It's finally Friday, and the S&P 500 (SNPINDEX:^GSPC) is trying its hardest to find a reason to be happy. The index has spent all day climbing out of the hole that this morning's underwhelming jobs report dug for it, and finally crawled into positive territory near the close with a gain of 2.8 points, or 0.2%. We're still over 1,700 points, and it's thanks, in part, to the day's best performers. Let's take a look at why the three top-performing S&P 500 stocks of the day put together their gains.

Sealed Air (NYSE:SEE) couldn't compress its gains today -- the hygiene-solutions company was today's top S&P stock, with a 9% pop after reporting better-than-expected earnings. Sealed Air's revenue was a bit light, gaining only 2% year over year, to $1.96 billion, against Wall Street's $1.97 consensus, but adjusted earnings of $0.35 per share trounced the Street's $0.25 consensus. Guidance of $7.7 billion to $7.9 billion for the full fiscal year comes in even with the Street's $7.8 billion projection, and EPS guidance in the $1.10 to $1.20 range also hits the $1.16 consensus at the middle of its range.

Sealed Air's earnings beat today prompted Morningstar's analysts to put the stock "under review," which is expected to raise their price target from $23 per share. Today's buyers had better hope that it's a significant increase, because that target is about 25% below today's closing price.

Mylan (NASDAQ:MYL) was the silver medalist in today's S&P race, finishing with a 7.1% gain as investors continue to digest the generic drugmaker's Thursday-morning earnings report. Mylan took the unusual step of detailing five-year guidance yesterday afternoon, projecting 13% revenue growth per year until 2018, by which point it expects to be earning $6.00 per share. Mylan is just as bullish on shorter time lines, projecting an EPS range of $2.75 to $2.95 for 2013, and a 19% improvement (from the low end of that range) in 2014, to $3.39 in EPS.

This is a gutsy prediction, as Mylan is telling investors that they should expect EPS to grow by nearly 120% over the next five years. That might not be as gutsy as you think, though -- out of a grab bag of major drugmakers, Mylan comes in second in its trailing five-year EPS growth (and that might well improve to first place once we get updated data):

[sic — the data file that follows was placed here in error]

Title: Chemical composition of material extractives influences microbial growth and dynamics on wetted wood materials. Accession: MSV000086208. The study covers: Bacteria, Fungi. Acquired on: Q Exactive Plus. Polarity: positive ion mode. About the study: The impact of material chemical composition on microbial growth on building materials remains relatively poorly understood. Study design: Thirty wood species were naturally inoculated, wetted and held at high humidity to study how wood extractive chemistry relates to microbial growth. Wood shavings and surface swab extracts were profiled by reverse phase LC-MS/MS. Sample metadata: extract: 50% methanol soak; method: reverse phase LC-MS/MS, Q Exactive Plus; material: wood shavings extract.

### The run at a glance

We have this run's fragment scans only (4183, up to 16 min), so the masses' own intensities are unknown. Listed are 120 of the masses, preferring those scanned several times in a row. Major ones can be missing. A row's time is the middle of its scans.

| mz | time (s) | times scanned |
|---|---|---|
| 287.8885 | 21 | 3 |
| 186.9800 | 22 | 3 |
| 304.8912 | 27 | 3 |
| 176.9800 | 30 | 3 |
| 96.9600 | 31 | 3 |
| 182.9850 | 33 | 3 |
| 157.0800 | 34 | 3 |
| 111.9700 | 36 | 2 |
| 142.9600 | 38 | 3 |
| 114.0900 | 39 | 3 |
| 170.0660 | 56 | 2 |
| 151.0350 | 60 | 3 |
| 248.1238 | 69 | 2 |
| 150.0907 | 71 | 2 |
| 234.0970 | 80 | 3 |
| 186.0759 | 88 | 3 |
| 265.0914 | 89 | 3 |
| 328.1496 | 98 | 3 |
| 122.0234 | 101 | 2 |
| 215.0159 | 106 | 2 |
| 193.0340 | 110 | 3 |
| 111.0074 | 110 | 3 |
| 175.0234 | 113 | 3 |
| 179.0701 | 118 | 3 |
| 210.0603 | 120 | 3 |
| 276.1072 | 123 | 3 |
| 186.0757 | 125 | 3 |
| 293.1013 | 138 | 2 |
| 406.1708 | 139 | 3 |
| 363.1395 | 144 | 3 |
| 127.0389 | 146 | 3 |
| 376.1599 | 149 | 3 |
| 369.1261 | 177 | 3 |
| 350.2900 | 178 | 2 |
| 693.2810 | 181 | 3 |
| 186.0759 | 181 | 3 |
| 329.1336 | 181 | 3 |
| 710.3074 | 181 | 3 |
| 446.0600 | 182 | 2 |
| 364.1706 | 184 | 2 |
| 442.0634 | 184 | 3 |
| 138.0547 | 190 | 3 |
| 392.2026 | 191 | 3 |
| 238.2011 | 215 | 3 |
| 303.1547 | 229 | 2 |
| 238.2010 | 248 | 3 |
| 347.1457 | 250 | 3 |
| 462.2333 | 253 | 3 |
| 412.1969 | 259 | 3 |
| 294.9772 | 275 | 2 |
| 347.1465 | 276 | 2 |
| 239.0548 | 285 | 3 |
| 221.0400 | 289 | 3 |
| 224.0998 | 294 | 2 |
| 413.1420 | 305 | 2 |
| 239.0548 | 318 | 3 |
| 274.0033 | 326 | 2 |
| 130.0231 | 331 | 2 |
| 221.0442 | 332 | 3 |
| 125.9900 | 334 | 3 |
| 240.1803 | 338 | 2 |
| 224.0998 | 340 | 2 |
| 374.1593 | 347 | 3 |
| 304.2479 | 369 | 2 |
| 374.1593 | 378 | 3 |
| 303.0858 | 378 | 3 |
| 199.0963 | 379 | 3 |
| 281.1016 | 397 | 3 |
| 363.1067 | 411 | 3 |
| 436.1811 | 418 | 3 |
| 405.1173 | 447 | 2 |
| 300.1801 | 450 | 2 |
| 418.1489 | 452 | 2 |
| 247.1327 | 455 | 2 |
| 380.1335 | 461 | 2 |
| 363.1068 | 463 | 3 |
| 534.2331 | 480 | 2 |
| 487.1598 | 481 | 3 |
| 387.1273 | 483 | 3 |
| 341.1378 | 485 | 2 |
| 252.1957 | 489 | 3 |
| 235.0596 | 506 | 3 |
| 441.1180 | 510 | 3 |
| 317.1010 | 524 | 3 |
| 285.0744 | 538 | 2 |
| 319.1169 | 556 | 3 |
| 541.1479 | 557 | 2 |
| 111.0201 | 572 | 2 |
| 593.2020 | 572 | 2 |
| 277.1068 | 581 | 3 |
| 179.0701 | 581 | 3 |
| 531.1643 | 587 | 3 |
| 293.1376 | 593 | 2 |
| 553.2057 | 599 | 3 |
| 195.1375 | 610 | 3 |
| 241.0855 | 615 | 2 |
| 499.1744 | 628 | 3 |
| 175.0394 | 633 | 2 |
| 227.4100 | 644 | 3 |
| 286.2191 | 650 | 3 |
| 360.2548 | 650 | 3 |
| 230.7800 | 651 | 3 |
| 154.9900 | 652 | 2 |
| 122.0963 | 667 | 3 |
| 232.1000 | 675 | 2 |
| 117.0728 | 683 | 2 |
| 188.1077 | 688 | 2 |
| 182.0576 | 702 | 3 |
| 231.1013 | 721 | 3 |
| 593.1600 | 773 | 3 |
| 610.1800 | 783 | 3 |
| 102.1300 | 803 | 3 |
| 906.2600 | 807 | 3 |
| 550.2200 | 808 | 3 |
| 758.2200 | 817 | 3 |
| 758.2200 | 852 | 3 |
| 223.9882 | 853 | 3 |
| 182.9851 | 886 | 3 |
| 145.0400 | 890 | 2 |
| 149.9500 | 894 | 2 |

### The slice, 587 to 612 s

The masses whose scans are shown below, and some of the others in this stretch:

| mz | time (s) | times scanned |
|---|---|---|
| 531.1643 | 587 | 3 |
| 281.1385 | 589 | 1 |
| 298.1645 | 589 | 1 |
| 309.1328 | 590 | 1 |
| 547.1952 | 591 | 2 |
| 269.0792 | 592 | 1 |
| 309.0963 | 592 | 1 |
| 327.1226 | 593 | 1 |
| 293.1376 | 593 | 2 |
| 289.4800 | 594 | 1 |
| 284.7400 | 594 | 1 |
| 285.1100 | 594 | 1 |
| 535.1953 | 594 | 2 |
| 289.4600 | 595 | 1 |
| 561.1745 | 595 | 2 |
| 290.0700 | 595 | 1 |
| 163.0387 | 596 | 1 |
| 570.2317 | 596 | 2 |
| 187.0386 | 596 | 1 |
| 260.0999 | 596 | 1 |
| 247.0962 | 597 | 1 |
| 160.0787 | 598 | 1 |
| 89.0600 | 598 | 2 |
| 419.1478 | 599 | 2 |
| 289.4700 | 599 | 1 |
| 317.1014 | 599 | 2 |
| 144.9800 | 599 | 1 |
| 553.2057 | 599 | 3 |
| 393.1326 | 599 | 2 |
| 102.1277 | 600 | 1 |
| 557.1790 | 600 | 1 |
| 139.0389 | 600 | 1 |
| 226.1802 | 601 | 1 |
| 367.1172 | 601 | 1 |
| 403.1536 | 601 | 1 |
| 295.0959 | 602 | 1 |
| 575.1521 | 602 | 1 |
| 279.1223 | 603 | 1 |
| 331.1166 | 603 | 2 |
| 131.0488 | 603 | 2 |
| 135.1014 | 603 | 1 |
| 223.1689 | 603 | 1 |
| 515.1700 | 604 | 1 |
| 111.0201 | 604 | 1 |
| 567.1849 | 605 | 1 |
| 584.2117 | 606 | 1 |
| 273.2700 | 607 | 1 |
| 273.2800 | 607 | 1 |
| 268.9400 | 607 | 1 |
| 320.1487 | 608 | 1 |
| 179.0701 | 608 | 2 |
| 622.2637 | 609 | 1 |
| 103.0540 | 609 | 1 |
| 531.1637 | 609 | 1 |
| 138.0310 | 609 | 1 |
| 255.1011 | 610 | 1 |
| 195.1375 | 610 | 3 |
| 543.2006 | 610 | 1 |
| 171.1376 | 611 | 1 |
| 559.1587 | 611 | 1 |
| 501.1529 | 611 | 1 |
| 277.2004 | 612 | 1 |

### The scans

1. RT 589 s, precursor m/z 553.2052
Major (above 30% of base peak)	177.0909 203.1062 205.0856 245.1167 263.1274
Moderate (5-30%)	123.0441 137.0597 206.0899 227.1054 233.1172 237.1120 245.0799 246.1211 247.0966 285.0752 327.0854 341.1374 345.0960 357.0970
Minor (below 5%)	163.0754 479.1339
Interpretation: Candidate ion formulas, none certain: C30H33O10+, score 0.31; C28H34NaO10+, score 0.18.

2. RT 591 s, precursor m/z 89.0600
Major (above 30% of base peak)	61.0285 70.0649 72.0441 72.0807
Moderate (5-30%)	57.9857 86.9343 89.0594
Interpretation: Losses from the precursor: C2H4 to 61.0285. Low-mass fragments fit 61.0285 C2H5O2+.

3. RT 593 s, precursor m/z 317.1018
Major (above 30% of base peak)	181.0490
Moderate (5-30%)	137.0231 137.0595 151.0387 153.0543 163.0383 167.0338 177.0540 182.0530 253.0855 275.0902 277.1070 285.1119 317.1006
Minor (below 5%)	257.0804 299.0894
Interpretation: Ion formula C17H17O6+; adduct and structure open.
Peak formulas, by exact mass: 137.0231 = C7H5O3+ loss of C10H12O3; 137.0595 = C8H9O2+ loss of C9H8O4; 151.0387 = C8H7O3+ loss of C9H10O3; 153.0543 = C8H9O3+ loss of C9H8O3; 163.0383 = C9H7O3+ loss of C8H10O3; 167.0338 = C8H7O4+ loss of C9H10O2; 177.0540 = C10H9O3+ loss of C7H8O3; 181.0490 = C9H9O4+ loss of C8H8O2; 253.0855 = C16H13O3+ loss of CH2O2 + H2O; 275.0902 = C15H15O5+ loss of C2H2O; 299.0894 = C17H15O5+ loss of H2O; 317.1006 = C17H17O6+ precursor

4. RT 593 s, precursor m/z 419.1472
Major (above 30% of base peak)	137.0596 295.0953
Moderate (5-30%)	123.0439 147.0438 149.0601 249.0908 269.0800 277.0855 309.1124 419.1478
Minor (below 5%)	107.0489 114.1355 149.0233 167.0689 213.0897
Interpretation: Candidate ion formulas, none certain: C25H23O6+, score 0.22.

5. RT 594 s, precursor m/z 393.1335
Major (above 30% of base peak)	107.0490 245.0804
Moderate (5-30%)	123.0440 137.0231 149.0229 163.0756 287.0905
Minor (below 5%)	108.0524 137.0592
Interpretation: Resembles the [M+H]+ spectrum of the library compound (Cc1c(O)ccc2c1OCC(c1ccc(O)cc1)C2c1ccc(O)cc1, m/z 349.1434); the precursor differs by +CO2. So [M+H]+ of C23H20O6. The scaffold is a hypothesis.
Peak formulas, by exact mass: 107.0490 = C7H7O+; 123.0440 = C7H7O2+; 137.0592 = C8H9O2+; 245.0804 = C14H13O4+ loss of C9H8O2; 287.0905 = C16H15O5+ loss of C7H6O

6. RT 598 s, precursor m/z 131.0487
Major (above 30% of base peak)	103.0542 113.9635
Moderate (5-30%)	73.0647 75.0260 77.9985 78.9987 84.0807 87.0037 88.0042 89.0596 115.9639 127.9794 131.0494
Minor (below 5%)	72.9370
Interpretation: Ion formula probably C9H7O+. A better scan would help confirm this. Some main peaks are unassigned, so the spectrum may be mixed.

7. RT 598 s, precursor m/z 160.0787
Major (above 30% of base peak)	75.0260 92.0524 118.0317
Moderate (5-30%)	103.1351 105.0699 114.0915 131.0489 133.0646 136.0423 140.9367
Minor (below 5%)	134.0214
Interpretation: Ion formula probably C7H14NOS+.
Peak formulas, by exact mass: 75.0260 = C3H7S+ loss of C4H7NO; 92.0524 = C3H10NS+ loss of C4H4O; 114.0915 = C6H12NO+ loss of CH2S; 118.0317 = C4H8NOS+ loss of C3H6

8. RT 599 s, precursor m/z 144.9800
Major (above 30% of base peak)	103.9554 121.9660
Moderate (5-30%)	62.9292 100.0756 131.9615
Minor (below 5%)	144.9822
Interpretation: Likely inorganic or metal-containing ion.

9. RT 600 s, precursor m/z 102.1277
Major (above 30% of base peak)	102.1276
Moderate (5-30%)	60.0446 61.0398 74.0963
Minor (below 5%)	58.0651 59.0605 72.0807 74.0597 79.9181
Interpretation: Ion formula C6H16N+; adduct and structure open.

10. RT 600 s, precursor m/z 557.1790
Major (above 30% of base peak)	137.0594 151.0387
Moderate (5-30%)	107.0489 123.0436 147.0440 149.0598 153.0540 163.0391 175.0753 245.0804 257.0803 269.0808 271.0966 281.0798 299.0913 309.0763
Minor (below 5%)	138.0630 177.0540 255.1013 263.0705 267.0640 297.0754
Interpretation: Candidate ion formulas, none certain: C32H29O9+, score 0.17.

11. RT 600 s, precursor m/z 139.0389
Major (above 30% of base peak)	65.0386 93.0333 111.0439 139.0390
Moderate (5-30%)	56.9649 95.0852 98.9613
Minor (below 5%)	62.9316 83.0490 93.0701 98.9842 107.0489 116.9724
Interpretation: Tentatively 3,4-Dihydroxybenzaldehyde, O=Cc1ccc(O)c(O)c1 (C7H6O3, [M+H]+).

PFE EPS Diluted TTM Chart

PFE EPS Diluted TTM data by YCharts

A number of hugely profitable drugs are set to go generic over the next five years, which Mylan is doubtless counting on to push this prophecy toward fulfillment. It's definitely worth keeping your eye on, even if the company doesn't pay dividends at the moment.

Dell (UNKNOWN:DELL.DL) was another top S&P performer today, as the computer maker's stock gained 5.6% on the Michael Dell-led buyout group's "final offer" of $13.75 per share, which will now be paired with a $0.13-per-share special dividend should shareholders accept the buyout. The effective price of $13.88 is slightly above today's close, indicating just a little bit of reservation on the part of major shareholders. Some might be holding back in favor of a rival buyout bid from superinvestor Carl Icahn, who has made an offer of $14 per share for 72% of Dell's outstanding shares. Icahn also has a warrant attached to his tender offer that he claims could add another $4 per share to the price of the deal. It will provide existing shareholders the right to buy one Dell share per four shares tendered in the next seven years.

Dell inches ever closer to a buyout, but will Dell or Icahn get their money's worth? The PC manufacturing industry is hardly healthy, and Dell has made no serious inroads into tablets or smartphones. Today's shareholders are smart to play both sides against the middle for a better offer, but after today's bid, it might be time to put the matter to a vote.

Fool contributor Alex Planes has no position in any stocks mentioned. The Motley Fool owns shares of Sealed Air. Try any of our Foolish newsletter services free for 30 days. We Fools may not all hold the same opinions, but we all believe that considering a diverse range of insights makes us better investors. The Motley Fool has a disclosure policy.